Once again, it is obvious that the strength within the Tampa Bay Lightning organization lies on their own side of the center ice line, as seven of the top eight ranked prospects in the Lightning system are either goaltenders or defensemen. Restocking the forward depth in the Lightning prospect base is a matter that will have to be addressed by management and scouting staff at this year’s draft, as the junior and college-aged forward depth is definitely lacking, given the number of forwards that jumped to the professional ranks in the offseason — particularly given the struggles many have faced in adjusting.
Five players from last autumn’s ranking are no longer on the list. Only one of these, hard-nosed forward Nick Tarnasky, is removed from the list as a result of graduation. Goaltender Gerald Coleman, winger Darren Reid, and defenseman Doug O’Brien were traded by the Lightning over the course of the season. Recently-acquired rugged defenseman Shane O’Brien graduated shortly after arriving in the Lightning organization.
1. (5) Karri Ramo, G (7.5B)
2. (2) Riku Helenius, G (8.0C)
3. (4) Matt Smaby, D (7.0B)
4. (1) Andy Rogers, D (7.0C)
5. (13) Blair Jones, C (7.0C)
6. (7) Vasily Koshechkin, G (7.0C)
7. (8) Vladimir Mihalik, D (7.0C)
8. (11) Mike Egener, D (7.0C)
9. (10) Marek Kvapil, RW (6.5C)
10. (6) Stanislav Lascek, RW (6.5C)
11. (14) Justin Keller, LW (6.5C)
12. (nr) Jonathan Boutin, G (6.5C)
13. (17) Chris Lawrence, C (6.5C)
14. (18) Kevin Quick, D (7.5D)
15. (3) Radek Smolenak, LW (6.5D)
16. (nr) Karl Stewart, LW (5.5B)
17. (19) Mike Lundin, D (6.0C)
18. (nr) Dane Crowley, D (6.0C)
19. (nr) Dmitri Kazionov, C (6.0C)
20. (nr) Denis Kazionov, C (5.5C)
One has to wonder where the Springfield Falcons would be if it were not for the play of Karri Rämo. The Finnish netminder is currently in his first professional season on this side of the Atlantic, and it has been quite the test for a rookie. It was expected that Rämo would be eased into the Springfield starting role, particularly when it became apparent that veteran goaltender Sean Burke would start the season with the Falcons. When Burke stumbled early, Rämo was thrust into the starting role. Though he had some minor growing pains in the first month of the season, Rämo quickly adjusted to the different pace of the North American game. He regularly began stealing games, a welcome relief for the occasionally hapless Falcons.
In 45 appearances thus far this season, Rämo has compiled a record of 15-24-1 for the last-place Falcons, with a modest goals against average of 3.13 and a strong save percentage of .906. He has regularly seen long nights, as he has had a relatively green defense in front of him for the bulk of the season. His strong positional play, and keen improvisational skills on the rare occasion that he does get out of position, coupled with his willingness to pay the price to make the stop have kept Springfield in several games that they had no business still having a shot at winning. Rämo’s performance has not gone unnoticed by the AHL, as the rookie was named to the PlanetUSA All-Star team as the Falcons’ representative. He has also been called upon by Tampa Bay for two emergency call-ups to the big club early in the season, when starting goaltender Marc Denis ran into visa problems. Rämo has played 52 minutes, and giving up 2 goals on 18 shots in his limited time.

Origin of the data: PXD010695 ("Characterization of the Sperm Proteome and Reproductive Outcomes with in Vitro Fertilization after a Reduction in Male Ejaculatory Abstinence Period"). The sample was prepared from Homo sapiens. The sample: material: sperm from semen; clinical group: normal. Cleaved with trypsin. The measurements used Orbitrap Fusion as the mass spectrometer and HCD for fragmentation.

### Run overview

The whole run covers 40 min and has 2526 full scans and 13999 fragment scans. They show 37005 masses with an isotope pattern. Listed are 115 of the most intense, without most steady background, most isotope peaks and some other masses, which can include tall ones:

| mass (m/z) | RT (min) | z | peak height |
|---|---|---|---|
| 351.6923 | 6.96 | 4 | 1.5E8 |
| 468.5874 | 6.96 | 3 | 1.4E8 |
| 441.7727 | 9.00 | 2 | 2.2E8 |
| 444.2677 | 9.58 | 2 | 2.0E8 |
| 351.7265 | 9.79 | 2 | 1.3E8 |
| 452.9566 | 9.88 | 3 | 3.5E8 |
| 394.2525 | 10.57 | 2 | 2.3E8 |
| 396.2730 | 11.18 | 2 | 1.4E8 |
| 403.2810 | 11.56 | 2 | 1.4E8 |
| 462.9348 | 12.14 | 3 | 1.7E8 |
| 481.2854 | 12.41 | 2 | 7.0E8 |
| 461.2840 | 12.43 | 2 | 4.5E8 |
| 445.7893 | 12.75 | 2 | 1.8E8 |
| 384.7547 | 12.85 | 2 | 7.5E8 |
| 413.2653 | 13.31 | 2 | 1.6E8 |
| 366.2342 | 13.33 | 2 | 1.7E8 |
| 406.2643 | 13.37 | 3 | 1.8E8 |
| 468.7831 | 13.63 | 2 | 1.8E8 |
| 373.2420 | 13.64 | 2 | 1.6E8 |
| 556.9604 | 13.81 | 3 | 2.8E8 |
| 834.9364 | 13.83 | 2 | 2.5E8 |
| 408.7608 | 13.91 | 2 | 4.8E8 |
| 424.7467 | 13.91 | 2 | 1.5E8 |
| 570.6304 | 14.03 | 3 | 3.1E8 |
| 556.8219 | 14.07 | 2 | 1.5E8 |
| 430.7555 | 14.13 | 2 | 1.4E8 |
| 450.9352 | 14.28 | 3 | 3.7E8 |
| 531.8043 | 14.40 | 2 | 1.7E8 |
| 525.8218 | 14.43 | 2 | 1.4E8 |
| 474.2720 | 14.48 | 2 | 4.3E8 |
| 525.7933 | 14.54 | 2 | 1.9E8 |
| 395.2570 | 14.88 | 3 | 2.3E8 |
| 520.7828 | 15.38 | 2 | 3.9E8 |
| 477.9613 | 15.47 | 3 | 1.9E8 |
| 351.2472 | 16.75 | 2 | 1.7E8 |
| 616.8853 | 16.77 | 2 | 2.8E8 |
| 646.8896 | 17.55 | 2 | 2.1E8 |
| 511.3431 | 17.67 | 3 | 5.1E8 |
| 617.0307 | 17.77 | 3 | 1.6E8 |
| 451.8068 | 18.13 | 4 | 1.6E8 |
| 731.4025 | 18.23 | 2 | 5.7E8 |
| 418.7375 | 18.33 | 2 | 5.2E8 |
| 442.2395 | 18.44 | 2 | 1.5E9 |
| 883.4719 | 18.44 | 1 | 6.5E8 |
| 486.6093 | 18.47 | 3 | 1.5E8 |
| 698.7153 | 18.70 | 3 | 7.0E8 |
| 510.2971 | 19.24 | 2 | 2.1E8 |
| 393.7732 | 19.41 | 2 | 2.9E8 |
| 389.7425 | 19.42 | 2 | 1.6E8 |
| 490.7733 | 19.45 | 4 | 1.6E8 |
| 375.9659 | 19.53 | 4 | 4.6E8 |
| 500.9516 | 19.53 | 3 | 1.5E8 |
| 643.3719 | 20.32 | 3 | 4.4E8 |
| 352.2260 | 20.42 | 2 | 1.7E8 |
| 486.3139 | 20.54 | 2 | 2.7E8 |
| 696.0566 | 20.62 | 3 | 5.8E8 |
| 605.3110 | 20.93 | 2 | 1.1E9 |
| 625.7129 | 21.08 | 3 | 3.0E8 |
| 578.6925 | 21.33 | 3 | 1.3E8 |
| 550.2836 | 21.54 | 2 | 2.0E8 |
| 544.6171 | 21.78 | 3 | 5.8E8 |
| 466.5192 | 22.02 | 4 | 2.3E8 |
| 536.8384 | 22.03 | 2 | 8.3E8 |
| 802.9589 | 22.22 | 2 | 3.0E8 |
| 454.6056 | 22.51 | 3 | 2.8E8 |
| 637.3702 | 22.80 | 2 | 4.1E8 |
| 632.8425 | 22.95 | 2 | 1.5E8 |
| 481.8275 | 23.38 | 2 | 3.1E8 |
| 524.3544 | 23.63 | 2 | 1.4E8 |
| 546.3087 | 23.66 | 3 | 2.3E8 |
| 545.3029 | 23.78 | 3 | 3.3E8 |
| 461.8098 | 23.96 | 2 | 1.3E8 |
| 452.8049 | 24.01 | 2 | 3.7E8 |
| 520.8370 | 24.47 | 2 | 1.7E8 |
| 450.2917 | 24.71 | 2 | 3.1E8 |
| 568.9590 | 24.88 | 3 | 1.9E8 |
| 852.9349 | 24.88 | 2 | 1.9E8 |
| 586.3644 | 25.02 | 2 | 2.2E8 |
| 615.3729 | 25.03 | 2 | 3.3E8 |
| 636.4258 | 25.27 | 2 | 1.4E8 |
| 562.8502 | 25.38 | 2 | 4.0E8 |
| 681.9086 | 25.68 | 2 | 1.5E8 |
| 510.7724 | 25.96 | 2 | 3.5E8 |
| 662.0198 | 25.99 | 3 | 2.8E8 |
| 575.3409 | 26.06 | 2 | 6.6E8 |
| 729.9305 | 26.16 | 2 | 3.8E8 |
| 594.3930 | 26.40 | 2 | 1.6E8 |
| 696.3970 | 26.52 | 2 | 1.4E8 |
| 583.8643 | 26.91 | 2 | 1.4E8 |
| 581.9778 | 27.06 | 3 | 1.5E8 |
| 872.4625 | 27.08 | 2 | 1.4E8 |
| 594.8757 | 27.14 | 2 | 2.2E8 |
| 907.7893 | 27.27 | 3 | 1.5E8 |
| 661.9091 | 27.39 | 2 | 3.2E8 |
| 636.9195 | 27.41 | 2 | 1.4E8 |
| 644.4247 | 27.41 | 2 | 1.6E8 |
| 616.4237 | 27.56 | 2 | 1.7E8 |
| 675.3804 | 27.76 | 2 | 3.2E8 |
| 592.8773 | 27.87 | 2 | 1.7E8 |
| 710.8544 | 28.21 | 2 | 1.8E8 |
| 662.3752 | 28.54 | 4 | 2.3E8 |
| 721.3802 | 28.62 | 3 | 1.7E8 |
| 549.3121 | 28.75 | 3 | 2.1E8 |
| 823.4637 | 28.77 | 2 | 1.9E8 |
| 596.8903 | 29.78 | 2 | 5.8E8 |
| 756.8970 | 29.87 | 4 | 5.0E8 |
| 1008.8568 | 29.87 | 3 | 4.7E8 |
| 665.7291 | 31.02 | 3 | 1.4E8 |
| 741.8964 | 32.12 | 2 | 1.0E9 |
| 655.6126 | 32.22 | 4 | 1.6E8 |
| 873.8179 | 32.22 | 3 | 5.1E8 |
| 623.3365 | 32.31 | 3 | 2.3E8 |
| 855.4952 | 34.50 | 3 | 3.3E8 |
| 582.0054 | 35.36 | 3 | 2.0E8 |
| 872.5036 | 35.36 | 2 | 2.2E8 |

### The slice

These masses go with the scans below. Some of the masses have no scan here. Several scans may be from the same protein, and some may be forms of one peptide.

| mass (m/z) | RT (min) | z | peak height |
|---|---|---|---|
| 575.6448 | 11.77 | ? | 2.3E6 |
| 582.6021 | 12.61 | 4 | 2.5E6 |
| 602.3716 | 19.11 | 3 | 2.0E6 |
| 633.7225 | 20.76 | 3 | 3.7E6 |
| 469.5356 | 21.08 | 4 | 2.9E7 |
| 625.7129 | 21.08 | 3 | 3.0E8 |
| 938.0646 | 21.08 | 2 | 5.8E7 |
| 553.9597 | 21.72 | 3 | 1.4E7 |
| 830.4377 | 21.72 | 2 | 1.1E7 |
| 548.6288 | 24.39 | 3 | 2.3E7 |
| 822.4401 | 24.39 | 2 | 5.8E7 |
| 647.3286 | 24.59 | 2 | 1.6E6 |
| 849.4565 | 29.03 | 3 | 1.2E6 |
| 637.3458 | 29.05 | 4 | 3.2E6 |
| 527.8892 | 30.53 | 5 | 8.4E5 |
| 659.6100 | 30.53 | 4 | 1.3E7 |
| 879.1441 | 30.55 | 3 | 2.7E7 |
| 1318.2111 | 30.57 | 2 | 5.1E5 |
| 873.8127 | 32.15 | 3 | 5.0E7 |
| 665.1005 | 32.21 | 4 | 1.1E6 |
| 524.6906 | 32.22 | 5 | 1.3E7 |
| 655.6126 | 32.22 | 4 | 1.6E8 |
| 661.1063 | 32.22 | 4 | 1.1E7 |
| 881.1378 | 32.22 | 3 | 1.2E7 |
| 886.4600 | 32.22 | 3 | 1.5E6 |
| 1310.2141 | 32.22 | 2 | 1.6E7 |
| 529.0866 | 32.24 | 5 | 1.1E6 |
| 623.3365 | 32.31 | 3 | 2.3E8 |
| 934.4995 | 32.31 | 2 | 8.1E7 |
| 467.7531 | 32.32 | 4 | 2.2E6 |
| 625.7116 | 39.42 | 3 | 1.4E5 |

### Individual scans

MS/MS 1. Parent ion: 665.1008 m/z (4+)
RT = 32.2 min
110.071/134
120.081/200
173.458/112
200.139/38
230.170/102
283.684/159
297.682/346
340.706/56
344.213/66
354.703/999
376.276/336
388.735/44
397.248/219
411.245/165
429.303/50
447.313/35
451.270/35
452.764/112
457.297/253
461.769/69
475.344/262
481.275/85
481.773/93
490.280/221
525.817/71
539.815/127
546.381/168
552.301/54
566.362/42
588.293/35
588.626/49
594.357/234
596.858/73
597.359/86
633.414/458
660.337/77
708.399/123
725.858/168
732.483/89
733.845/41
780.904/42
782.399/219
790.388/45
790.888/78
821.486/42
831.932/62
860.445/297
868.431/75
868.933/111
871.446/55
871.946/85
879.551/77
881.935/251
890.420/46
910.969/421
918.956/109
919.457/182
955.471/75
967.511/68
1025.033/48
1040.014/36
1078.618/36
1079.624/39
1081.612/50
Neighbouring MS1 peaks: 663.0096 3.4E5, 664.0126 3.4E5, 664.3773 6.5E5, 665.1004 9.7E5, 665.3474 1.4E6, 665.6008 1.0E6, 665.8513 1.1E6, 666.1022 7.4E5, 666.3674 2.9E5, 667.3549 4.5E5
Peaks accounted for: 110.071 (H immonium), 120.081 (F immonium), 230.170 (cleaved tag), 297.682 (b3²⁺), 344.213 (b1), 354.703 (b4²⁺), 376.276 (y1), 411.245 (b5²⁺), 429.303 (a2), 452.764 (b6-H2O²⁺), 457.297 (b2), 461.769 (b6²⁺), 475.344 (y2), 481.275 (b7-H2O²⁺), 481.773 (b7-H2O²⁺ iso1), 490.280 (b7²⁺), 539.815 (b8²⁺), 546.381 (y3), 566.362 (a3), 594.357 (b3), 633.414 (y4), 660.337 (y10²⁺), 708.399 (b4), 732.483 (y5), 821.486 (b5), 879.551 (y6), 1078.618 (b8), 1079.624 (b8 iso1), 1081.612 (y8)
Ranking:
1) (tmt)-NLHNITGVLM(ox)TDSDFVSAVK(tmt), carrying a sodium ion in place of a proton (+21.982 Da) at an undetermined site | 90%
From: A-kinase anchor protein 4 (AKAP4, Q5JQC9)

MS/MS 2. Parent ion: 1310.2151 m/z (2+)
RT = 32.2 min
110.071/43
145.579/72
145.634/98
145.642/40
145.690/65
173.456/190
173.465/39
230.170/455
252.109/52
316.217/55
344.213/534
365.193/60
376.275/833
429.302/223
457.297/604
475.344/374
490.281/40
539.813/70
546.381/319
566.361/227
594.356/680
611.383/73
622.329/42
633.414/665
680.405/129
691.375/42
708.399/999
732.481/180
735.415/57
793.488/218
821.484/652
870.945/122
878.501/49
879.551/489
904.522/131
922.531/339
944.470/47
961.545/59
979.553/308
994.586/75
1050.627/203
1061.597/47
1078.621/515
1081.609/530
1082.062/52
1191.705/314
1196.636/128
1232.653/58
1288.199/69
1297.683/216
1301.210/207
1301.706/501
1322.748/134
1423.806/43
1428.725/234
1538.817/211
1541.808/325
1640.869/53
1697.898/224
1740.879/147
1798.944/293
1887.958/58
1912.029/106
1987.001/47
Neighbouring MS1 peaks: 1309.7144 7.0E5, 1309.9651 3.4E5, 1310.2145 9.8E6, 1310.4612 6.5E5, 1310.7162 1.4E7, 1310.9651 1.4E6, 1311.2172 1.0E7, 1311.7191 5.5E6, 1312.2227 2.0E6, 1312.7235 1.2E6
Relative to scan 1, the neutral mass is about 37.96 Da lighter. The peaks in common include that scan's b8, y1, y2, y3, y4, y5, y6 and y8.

The Lightning do not want to rush Rämo’s development. However, with recent lapses between the pipes with the big club, he has been called up to Tampa again and could see more playing time immediately.
It has been a lost year for Helenius, the Lightning’s first-round selection from last year’s NHL entry draft. The large butterfly netminder hoped to be able to make the permanent jump to the top Ilves club, playing behind top goaltending prospect, teammate, and fellow countryman Tuukka Rask. Helenius, instead, started the season with the Ilves junior club. His season lasted two games, before it came to a crashing halt, after he suffered a dislocated shoulder. The initial prognosis had Helenius returning to the line-up after about a month, yet as time progressed, the severity of the injury became more apparent. Helenius has not played a game since, and has been shut down for the season. Not only did the shoulder injury keep Helenius from competing in the SM-Liiga, but also prevented him from participating in the World Junior Hockey Championships, where it was anticipated Helenius would earn a roster spot.